Calling: Madame Chairperson and CEO
Why we’re saluting her:
Ursula Burns is the first African-American woman CEO to head a Fortune 500 company and a true example that one can work their way from the bottom to the top.
Burns, the daughter of Panamanian immigrants, grew up in New York City projects, raised by a single mother. After attending a Catholic all-girls school on the eastside, Burns went on to obtain a bachelor of science degree in Mechanical Engineering from Polytechnic Institute of NYU in 1980 and a master of science in Mechanical Engineering from Columbia University a year later.
After graduating from the Polytechnic Institute, Burns worked for Xerox as a summer intern and a year later she permanently joined the company after completing her master’s degree. Throughout the ’80s, Burns worked in various roles in product development and planning but then in 1990, a senior executive offered her a position as an executive assistant. Though Burns initially feared the position would be a dead-end job, it turned out to be a role that allowed her to quickly rise through the ranks of the company. Just one year later, Burns became executive assistant to then chairman and chief executive Paul Allaire, and by 1999, she was named vice president for global manufacturing.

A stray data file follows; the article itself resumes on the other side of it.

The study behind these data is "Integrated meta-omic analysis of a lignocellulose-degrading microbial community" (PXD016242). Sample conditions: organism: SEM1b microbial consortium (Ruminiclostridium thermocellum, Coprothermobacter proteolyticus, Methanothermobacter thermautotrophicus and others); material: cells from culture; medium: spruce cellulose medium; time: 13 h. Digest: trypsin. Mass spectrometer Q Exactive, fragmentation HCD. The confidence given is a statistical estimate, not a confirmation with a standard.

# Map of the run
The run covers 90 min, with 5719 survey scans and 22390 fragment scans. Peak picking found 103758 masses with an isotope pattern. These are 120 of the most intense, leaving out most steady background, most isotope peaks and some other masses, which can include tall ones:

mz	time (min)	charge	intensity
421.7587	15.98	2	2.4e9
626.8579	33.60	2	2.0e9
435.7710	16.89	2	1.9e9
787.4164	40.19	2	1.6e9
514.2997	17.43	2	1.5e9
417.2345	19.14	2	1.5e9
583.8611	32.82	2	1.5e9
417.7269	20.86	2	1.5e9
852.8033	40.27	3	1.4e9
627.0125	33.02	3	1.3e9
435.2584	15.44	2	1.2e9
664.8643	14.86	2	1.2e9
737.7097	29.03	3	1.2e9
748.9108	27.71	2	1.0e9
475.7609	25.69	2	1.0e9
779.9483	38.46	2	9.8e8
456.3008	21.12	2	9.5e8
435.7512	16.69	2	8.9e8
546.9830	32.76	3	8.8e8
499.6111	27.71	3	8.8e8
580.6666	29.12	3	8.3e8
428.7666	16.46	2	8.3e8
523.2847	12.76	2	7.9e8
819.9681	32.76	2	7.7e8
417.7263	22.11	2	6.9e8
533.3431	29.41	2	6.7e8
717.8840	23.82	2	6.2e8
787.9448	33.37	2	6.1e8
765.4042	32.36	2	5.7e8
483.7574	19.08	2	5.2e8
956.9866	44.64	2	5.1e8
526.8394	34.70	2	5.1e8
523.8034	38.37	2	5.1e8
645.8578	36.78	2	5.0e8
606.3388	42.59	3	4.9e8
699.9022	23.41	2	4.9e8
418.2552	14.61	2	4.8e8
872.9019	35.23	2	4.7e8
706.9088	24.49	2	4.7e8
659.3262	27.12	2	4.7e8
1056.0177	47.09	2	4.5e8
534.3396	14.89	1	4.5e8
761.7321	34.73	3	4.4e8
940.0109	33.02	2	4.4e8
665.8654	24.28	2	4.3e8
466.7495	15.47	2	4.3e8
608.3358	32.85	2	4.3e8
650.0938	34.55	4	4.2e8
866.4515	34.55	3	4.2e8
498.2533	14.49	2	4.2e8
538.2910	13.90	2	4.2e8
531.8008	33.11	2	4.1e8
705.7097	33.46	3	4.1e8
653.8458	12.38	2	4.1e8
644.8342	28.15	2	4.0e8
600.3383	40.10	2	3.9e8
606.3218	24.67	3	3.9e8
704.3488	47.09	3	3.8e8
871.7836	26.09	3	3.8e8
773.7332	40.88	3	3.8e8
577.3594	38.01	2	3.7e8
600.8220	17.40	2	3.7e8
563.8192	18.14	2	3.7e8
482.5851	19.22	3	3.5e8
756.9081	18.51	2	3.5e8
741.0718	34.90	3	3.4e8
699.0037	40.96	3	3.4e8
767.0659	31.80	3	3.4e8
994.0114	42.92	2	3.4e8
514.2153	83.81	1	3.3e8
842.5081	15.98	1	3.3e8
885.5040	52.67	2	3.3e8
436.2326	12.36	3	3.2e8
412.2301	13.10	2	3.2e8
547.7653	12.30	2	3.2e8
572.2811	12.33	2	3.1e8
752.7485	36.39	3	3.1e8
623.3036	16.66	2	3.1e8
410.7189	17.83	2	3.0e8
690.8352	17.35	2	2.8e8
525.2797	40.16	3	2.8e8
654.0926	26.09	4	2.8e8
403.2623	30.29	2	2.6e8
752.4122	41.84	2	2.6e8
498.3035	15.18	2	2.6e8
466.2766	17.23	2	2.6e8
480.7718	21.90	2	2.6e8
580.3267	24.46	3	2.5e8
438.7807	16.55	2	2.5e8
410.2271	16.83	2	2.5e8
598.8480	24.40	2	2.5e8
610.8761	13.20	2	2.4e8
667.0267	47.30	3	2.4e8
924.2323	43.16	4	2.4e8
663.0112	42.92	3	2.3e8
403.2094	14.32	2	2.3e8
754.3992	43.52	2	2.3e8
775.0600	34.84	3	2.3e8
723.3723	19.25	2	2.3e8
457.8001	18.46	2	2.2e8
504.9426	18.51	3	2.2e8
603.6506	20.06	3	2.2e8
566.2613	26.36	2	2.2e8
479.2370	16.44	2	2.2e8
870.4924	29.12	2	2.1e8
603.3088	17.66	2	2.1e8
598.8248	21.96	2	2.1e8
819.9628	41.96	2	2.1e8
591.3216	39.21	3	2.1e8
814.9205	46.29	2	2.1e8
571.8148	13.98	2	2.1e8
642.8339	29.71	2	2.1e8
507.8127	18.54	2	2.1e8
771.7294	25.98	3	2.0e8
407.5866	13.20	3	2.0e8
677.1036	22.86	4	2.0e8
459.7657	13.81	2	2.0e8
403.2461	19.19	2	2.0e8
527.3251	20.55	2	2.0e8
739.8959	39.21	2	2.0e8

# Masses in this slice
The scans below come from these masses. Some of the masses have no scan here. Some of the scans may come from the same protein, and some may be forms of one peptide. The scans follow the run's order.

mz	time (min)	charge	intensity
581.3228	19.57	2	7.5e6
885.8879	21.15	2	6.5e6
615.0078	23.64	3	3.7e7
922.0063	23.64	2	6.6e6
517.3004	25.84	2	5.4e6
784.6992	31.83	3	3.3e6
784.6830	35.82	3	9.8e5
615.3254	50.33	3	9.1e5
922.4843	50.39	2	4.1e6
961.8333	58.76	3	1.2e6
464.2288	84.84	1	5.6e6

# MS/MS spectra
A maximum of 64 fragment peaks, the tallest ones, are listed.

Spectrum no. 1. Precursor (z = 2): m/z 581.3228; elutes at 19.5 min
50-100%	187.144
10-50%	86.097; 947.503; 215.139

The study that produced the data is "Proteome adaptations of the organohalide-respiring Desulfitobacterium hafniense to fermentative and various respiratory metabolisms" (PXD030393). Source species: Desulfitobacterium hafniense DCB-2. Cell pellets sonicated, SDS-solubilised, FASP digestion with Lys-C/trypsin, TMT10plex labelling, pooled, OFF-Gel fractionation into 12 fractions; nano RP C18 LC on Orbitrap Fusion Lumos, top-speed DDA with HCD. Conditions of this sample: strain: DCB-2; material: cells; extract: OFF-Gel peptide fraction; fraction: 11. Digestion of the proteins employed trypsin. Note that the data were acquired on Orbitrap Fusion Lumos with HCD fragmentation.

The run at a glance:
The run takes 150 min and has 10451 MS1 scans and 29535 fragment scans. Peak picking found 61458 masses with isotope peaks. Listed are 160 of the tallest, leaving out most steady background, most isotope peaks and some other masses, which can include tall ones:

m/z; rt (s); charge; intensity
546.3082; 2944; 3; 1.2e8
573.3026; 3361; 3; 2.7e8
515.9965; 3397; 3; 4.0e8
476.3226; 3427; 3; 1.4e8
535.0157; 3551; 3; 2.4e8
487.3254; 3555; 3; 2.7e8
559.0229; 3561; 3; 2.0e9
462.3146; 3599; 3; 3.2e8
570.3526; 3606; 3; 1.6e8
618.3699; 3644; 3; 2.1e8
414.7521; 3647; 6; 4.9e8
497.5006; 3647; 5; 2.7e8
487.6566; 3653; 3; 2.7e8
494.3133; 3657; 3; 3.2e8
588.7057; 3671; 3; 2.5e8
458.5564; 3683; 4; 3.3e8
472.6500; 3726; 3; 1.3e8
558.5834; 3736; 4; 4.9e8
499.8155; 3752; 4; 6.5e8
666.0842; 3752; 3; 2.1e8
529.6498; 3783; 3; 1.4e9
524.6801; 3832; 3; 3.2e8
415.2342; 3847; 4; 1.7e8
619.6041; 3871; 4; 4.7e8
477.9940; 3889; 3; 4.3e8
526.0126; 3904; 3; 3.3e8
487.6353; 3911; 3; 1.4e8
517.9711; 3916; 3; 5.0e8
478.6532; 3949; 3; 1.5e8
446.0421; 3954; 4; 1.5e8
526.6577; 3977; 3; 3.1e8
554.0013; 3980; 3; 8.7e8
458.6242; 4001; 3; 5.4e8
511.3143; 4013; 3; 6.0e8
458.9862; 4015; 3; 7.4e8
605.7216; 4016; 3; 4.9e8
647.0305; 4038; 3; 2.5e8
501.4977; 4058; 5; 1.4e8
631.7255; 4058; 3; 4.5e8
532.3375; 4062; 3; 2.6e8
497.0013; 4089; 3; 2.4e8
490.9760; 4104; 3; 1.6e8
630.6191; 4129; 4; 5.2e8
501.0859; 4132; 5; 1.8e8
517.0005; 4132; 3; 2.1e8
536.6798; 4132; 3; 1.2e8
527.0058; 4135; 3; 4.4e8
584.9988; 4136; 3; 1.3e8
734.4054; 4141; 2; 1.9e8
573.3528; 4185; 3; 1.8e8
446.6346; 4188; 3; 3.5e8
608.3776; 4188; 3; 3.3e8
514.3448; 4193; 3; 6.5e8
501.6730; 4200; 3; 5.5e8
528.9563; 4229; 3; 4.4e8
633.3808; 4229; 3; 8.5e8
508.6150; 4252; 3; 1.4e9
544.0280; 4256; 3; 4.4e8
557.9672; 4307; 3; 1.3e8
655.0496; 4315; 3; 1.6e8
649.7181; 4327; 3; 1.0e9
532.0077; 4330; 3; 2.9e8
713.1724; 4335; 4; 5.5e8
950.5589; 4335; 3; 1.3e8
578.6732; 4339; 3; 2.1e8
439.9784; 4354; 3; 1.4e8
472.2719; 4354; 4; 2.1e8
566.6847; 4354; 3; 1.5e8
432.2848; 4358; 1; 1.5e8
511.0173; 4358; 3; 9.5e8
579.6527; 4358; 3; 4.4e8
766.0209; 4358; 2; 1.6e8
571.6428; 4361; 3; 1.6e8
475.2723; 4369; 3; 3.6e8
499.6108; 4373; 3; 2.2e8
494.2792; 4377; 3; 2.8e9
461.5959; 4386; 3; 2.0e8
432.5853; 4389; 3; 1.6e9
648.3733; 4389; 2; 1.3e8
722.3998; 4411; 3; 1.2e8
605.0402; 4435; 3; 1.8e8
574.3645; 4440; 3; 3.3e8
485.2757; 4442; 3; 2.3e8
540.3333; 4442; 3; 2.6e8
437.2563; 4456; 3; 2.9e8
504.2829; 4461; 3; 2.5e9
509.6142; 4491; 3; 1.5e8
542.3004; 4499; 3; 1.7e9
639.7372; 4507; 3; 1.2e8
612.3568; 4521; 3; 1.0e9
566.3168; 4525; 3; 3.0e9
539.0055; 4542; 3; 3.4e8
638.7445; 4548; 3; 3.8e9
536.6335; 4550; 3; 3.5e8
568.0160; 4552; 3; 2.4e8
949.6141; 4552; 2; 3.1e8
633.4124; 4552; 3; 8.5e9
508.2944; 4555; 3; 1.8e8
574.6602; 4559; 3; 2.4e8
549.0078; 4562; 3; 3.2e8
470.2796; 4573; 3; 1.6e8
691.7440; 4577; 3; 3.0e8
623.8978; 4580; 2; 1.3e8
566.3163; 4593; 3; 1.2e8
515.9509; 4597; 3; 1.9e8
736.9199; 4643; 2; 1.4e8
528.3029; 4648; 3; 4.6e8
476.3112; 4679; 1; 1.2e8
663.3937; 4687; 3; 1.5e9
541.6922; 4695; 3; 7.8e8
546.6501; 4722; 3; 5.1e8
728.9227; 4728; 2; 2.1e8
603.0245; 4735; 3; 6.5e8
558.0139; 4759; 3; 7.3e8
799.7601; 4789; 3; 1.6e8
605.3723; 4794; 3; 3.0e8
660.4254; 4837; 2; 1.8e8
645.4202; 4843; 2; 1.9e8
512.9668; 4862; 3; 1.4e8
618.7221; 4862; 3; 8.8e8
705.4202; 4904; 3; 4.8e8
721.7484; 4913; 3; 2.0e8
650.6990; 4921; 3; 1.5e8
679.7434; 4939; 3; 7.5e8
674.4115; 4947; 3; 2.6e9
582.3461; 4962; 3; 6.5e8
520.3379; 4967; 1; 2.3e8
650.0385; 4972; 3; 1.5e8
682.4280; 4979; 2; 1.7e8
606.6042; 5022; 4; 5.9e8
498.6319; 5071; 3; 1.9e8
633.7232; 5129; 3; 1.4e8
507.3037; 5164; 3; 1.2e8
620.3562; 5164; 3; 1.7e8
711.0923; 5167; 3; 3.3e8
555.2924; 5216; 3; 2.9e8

In 2000, Burns became a senior vice president at Xerox and in this role she began working closely with soon to be CEO Anne Mulcahy. Nine years later, Burns ended up succeeding Mulcahy as CEO in July 2009.
Three years into her role as CEO, Burns used her position to speak out against Augusta National Golf Club’s male-only membership policy, saying that if they didn’t start accepting women, Xerox wouldn’t sponsor the Masters on her watch. In August 2012, the club opened its membership to women for the first time in 80 years. That same year, Burns made Forbes Most Powerful Women in the World list, ranking at number 17. And for her hard work, determination, and ability to build herself from summer intern to Chief Executive Officer, we salute Ursula Burns.